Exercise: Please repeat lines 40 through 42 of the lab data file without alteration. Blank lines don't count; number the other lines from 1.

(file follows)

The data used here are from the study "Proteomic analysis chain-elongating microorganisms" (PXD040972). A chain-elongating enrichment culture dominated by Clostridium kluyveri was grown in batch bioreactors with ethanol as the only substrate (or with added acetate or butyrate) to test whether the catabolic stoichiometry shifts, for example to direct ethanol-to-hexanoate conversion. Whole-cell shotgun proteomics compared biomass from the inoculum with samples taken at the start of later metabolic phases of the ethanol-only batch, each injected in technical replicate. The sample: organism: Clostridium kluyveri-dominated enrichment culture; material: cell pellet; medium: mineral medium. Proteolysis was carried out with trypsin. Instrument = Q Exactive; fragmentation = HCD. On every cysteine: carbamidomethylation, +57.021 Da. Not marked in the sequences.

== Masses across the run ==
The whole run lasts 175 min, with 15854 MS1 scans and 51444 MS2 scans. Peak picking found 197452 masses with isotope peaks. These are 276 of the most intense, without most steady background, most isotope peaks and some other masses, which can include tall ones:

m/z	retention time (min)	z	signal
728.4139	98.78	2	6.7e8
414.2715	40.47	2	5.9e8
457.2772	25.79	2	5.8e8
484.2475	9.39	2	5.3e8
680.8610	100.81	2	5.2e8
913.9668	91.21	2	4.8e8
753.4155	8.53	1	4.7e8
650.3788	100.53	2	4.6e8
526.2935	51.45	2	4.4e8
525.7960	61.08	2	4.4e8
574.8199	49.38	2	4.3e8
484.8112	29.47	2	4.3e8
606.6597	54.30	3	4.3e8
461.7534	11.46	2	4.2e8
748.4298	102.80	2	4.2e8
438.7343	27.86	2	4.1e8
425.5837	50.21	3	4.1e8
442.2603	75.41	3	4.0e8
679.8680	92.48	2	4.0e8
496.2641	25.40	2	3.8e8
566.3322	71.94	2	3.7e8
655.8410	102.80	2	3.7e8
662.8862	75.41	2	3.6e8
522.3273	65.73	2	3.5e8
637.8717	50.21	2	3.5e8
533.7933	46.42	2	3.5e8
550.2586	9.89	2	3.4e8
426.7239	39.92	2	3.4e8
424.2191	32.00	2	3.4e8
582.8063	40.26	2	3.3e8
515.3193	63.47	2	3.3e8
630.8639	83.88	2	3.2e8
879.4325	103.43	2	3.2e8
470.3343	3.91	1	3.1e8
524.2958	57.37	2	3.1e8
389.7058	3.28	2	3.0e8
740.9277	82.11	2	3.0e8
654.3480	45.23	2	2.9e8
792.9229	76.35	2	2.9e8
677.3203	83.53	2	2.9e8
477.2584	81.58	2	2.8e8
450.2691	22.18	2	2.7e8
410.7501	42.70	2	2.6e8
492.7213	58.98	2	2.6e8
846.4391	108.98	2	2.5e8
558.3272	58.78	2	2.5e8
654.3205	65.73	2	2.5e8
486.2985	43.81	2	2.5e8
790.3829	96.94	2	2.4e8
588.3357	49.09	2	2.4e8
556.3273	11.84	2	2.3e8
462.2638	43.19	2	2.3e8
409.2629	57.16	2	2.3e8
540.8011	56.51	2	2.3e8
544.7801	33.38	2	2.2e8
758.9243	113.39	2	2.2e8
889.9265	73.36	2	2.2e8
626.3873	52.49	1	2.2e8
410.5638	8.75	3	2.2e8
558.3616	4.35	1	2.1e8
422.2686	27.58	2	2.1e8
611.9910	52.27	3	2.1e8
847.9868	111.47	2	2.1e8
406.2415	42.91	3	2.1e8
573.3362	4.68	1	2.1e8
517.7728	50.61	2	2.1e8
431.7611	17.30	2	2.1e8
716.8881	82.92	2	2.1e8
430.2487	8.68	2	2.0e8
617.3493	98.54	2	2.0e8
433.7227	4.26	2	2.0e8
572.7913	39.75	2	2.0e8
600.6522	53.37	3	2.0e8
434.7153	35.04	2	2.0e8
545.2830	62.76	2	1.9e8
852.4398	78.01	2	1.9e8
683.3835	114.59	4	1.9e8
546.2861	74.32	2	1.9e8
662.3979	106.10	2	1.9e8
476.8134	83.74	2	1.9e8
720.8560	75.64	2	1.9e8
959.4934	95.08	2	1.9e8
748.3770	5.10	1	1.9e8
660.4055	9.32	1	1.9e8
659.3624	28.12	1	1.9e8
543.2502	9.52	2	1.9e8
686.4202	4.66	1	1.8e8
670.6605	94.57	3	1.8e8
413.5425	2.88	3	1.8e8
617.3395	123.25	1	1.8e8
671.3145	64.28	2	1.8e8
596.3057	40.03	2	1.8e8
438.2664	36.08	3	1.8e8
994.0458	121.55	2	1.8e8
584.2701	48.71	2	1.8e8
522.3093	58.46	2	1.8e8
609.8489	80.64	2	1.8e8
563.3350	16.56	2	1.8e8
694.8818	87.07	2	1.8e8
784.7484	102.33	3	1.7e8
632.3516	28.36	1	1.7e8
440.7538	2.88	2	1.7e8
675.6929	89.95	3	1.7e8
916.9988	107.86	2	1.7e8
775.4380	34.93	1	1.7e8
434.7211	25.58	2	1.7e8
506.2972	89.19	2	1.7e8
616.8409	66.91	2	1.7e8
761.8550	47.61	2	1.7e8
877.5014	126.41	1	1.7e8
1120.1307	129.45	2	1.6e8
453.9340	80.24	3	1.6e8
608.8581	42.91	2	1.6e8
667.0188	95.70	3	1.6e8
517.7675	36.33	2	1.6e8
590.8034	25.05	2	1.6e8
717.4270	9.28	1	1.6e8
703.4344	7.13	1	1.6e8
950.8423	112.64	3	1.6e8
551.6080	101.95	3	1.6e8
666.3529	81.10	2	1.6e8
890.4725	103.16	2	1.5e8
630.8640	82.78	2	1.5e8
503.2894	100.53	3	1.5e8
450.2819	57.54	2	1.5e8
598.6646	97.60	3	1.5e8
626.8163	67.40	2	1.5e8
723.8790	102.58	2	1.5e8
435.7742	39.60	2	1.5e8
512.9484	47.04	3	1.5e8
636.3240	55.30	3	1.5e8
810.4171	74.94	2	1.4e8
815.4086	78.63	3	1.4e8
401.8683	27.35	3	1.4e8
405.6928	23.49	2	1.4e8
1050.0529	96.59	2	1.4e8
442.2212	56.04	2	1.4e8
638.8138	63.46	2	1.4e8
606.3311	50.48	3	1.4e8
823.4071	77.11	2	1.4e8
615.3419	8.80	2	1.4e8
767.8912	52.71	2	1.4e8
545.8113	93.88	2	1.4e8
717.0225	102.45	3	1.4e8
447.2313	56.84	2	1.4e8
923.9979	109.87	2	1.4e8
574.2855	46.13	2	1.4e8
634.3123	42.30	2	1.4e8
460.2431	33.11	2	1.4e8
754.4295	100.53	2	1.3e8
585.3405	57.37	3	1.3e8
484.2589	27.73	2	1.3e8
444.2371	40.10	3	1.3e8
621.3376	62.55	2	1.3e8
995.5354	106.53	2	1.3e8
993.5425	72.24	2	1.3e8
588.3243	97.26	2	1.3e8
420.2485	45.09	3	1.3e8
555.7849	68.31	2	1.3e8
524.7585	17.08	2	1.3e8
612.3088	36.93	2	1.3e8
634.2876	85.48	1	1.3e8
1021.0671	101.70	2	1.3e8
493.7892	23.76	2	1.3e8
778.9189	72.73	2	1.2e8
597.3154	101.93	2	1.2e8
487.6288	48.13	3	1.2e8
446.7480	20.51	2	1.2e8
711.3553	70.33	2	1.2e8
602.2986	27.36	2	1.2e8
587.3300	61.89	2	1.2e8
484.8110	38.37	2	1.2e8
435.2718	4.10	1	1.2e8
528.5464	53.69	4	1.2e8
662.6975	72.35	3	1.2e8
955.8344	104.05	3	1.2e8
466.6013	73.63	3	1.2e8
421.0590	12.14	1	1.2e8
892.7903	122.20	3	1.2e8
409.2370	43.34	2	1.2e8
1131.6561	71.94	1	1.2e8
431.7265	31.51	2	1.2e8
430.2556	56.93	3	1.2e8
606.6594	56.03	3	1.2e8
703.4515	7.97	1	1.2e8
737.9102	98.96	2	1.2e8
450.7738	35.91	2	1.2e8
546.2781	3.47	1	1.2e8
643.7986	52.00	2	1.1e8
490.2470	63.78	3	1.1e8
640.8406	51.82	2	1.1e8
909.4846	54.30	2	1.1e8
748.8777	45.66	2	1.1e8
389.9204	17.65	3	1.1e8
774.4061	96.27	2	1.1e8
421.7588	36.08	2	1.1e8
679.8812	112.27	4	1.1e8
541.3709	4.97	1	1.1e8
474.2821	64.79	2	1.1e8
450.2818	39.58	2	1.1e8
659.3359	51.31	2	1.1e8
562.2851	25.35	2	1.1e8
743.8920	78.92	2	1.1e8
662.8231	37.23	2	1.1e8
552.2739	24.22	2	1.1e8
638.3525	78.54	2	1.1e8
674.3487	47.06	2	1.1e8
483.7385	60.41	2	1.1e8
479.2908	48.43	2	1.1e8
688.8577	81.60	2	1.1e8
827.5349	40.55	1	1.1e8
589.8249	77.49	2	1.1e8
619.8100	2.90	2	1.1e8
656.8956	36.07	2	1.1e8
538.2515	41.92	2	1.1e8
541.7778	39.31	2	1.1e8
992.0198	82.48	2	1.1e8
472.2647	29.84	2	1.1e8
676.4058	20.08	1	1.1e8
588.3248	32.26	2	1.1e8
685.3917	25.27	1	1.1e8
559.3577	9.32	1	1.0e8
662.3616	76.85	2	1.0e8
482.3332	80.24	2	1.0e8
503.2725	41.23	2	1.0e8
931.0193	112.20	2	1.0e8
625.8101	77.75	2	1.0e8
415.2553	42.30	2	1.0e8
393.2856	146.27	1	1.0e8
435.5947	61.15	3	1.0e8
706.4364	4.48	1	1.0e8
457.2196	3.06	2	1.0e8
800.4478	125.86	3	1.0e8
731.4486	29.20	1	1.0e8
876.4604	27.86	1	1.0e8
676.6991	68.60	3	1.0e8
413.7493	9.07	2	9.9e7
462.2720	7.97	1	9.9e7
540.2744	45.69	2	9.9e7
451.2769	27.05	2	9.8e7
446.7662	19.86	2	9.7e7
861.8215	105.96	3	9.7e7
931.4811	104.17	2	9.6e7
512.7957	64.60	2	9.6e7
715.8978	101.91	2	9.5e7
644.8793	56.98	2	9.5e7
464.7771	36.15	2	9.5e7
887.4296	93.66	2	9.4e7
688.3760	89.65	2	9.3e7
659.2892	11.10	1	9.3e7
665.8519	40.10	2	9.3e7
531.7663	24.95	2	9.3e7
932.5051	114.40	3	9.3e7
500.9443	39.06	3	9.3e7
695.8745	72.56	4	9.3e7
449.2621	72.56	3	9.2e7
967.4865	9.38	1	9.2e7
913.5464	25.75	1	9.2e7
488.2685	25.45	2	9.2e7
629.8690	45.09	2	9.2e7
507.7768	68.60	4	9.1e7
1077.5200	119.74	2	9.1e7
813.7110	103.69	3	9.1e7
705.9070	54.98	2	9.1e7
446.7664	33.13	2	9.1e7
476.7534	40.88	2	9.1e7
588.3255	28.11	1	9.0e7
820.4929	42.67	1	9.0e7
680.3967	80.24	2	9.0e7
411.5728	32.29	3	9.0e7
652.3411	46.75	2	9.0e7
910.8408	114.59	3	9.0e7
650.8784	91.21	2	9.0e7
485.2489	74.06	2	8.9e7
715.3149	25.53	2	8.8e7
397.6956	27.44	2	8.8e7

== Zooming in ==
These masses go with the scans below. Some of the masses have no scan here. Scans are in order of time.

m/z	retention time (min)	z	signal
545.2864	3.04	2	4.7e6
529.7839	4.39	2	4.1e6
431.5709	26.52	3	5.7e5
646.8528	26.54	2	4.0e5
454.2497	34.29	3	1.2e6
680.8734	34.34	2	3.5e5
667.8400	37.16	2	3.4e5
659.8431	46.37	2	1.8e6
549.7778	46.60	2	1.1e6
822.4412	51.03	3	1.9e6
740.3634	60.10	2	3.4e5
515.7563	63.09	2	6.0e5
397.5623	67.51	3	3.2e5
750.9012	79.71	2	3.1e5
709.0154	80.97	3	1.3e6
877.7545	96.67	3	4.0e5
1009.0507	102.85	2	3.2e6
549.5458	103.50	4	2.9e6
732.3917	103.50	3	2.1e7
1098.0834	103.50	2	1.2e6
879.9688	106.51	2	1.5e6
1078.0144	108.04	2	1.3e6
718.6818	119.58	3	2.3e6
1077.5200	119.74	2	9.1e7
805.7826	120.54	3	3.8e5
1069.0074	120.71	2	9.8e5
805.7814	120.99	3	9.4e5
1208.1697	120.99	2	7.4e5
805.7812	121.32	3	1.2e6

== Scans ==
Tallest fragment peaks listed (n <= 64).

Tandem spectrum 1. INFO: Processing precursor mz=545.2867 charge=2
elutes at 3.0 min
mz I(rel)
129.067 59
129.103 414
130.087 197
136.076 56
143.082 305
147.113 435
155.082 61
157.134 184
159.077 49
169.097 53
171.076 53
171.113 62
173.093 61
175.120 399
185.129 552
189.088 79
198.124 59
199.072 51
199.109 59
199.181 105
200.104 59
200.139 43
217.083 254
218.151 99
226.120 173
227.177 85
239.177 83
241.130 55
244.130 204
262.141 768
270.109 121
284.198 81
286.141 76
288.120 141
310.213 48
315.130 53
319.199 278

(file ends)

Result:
389.7058	3.28	2	3.0e8
740.9277	82.11	2	3.0e8
654.3480	45.23	2	2.9e8